After saving the file above. You will get the following error message when you try to login: "invalid username or password". This is due to the fact that when BeEF was loaded the previous configuration file was read so the old credentials are still in use:


What we need to do here is to stop the BeEF server (via Control + C) and then start it again. That will make BeEF read the new configuration file so the new credentials will now be accepted:


 The credentials work this time and we are presented with the BeEF server home page:


How do we know if BeEF is working? We need some client browser to connect. Just copy the hook URL (http://127.0.0.1:3000/hook.js will work from the same computer)


Now you need a web server: a place where you can create a web page that contains a call to the JavaScript hook. You could also exploit an XSS vulnerability on an internet server to get around this but that will be covered later in the Red Meat Series :). In this example, we will use a typical Apache installation where a simple index.html file is created:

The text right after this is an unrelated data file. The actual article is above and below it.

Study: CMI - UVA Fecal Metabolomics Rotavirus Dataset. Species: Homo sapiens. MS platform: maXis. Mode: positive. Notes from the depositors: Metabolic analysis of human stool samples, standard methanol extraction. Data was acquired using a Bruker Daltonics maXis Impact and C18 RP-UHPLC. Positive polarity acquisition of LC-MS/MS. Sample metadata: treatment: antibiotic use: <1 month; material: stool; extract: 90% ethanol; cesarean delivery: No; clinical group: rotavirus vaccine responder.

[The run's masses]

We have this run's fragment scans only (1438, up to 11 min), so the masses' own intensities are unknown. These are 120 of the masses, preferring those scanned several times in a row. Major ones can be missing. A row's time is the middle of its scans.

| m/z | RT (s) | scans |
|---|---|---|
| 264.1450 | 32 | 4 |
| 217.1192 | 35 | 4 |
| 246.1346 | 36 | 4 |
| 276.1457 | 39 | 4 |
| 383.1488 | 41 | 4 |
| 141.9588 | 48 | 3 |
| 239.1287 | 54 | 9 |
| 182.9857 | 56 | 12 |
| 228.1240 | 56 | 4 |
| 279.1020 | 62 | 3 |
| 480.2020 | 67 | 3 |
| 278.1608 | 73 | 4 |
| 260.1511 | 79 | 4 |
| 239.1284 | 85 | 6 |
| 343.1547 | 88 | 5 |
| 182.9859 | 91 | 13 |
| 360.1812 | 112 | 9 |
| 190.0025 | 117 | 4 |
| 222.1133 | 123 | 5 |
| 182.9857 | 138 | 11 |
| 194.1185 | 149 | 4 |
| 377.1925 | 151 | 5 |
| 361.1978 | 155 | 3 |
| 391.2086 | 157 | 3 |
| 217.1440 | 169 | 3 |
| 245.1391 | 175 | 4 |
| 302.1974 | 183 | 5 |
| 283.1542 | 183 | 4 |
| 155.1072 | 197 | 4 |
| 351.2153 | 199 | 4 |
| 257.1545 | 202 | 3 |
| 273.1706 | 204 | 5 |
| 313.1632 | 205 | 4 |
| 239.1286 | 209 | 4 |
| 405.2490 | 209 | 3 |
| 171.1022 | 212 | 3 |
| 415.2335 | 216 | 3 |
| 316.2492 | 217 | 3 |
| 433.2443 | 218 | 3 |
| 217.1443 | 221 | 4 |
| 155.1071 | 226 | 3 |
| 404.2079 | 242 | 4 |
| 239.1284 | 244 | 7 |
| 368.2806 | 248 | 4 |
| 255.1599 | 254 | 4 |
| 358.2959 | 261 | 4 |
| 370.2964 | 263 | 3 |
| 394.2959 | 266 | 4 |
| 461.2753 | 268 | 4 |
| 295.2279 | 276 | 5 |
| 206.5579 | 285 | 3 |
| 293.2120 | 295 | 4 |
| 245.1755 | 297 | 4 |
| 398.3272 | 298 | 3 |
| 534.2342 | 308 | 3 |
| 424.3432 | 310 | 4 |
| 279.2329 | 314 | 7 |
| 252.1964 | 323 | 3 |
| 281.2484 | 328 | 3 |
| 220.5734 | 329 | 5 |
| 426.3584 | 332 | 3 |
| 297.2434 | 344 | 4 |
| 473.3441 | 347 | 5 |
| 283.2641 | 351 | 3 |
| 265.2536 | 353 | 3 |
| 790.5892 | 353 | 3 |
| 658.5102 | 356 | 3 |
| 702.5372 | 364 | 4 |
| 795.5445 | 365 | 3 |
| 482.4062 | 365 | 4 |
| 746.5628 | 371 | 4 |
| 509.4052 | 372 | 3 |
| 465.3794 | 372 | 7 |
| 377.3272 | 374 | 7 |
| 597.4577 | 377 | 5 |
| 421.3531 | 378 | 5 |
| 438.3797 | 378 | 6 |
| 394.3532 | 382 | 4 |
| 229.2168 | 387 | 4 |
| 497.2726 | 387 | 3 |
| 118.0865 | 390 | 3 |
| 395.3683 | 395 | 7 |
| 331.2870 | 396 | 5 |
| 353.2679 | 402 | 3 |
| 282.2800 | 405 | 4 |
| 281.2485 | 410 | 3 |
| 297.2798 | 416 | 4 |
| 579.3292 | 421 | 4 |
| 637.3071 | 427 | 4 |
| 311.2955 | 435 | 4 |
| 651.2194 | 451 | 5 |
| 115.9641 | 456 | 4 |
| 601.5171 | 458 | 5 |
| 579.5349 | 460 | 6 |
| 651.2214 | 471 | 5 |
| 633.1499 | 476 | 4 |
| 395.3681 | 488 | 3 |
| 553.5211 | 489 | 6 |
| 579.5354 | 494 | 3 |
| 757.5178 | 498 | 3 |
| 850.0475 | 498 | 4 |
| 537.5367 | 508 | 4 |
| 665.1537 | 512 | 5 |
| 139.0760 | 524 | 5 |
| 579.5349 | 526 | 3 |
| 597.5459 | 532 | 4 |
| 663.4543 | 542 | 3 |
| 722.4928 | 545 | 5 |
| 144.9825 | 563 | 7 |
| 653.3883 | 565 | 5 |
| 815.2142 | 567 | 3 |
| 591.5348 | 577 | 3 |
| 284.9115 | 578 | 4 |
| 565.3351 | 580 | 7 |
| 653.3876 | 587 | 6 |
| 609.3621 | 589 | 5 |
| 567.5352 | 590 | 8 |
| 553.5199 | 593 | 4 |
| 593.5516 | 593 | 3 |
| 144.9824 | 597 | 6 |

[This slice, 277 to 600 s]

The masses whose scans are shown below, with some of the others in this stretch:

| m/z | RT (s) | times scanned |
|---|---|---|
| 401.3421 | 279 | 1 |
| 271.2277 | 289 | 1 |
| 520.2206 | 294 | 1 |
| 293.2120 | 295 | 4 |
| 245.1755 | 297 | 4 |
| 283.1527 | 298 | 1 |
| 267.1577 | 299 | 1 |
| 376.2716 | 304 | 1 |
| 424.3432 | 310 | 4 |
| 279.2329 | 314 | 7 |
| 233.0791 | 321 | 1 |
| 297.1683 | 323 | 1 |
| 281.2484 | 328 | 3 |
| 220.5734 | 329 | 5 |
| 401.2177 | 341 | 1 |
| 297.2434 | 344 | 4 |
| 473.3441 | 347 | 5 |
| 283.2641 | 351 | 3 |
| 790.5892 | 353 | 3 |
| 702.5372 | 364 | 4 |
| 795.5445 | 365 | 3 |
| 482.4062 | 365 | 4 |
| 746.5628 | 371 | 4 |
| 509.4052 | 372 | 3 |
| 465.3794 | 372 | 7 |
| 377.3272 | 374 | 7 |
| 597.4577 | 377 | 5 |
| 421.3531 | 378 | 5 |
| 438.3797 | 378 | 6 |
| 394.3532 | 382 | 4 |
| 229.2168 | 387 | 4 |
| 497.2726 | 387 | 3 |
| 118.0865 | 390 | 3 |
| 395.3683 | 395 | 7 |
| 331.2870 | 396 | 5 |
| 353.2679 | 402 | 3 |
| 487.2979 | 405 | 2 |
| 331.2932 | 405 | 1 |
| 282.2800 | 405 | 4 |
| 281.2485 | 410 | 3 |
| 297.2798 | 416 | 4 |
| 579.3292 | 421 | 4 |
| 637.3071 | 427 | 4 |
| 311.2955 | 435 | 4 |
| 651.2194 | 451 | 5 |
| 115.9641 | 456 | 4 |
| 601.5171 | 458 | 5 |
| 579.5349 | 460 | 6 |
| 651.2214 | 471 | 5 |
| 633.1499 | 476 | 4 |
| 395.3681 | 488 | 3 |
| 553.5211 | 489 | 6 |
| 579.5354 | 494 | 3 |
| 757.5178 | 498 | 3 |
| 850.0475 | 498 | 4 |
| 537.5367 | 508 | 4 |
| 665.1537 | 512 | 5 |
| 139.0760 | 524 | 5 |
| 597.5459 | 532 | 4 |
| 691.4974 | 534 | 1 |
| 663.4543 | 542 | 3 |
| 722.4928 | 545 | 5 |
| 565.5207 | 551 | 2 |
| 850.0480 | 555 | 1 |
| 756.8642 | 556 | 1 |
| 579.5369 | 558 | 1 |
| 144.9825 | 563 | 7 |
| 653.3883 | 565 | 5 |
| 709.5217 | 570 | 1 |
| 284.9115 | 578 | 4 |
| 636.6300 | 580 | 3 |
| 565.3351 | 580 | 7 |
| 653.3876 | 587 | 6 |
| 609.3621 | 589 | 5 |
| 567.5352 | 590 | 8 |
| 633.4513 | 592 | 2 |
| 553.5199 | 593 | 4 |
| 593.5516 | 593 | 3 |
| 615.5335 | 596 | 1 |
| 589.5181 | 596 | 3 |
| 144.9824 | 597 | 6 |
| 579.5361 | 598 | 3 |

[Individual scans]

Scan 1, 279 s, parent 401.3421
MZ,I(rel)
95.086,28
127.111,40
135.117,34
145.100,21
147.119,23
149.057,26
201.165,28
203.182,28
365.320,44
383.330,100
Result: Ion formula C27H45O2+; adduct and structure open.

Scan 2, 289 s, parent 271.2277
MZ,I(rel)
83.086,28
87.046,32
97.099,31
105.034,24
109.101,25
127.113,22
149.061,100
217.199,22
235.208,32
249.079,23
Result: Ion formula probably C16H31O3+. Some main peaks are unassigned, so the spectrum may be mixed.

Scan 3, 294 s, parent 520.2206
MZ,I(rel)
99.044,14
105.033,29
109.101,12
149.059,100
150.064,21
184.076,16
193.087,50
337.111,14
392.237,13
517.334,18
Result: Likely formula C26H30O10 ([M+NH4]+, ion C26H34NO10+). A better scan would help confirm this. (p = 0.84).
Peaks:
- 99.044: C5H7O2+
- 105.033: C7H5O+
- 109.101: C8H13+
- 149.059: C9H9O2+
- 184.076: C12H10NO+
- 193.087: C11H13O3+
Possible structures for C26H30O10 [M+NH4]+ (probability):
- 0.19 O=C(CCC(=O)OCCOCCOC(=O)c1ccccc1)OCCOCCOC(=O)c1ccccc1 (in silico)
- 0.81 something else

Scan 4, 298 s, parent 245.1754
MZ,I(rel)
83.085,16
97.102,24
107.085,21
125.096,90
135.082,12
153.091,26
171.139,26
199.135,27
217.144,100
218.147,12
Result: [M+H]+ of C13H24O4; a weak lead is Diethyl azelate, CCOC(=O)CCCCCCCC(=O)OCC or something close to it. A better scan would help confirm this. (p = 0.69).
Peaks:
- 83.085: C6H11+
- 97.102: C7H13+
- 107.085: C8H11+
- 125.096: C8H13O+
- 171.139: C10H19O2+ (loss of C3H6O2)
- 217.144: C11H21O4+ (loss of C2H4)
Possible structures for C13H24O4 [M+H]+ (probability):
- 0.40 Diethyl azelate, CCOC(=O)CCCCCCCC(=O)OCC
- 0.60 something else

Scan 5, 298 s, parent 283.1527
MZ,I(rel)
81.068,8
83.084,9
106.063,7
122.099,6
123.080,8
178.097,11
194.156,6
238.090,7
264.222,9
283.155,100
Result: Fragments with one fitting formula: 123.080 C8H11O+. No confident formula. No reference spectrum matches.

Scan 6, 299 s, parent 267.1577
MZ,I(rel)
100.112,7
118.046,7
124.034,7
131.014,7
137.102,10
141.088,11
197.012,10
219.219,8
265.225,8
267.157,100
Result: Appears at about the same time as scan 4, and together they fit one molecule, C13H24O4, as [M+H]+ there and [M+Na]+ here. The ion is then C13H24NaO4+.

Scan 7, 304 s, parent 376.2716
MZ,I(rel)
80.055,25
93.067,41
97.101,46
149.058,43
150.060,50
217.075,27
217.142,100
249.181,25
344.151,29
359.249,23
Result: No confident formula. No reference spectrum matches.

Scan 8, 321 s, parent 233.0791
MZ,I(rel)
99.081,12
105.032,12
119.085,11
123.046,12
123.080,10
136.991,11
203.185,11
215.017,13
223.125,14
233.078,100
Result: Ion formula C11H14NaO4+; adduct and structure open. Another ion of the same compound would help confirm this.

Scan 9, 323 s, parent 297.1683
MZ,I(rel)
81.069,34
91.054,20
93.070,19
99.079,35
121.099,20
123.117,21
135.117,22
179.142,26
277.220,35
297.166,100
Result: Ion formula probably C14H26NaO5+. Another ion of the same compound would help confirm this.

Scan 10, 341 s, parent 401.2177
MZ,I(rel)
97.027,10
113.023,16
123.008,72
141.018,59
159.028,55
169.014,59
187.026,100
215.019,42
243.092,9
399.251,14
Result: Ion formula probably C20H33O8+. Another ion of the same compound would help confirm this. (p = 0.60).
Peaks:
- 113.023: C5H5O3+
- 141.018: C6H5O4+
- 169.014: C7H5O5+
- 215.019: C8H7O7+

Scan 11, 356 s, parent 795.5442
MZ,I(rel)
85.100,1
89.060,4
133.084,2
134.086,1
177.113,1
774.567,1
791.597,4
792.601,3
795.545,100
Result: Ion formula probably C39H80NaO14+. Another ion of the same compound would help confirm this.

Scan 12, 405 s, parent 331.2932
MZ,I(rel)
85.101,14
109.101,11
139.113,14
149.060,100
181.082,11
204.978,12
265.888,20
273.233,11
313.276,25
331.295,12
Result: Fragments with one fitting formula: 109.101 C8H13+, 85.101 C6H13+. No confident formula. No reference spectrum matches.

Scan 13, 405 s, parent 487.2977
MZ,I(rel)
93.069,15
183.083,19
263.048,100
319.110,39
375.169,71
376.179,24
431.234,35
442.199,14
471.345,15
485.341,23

The most important bit from the screenshot above is the script part: It is only that part of the page that contains the hook to BeEF. That is the kind of JavaScript you would like to use to exploit an XSS vulnerability with BeEF.

When a user browses to this site, they are presented with a normal web page. In the background the script connects back to the BeEF server:


The BeEF server receives the new connection and from there different client side commands and attacks are possible via the BeEF framework:


At this point the installation has been verified to be successful. Enjoy and do not be evil :).

1 comment:

  1. very nice..
    im waiting for your next blog on beef...

    ReplyDelete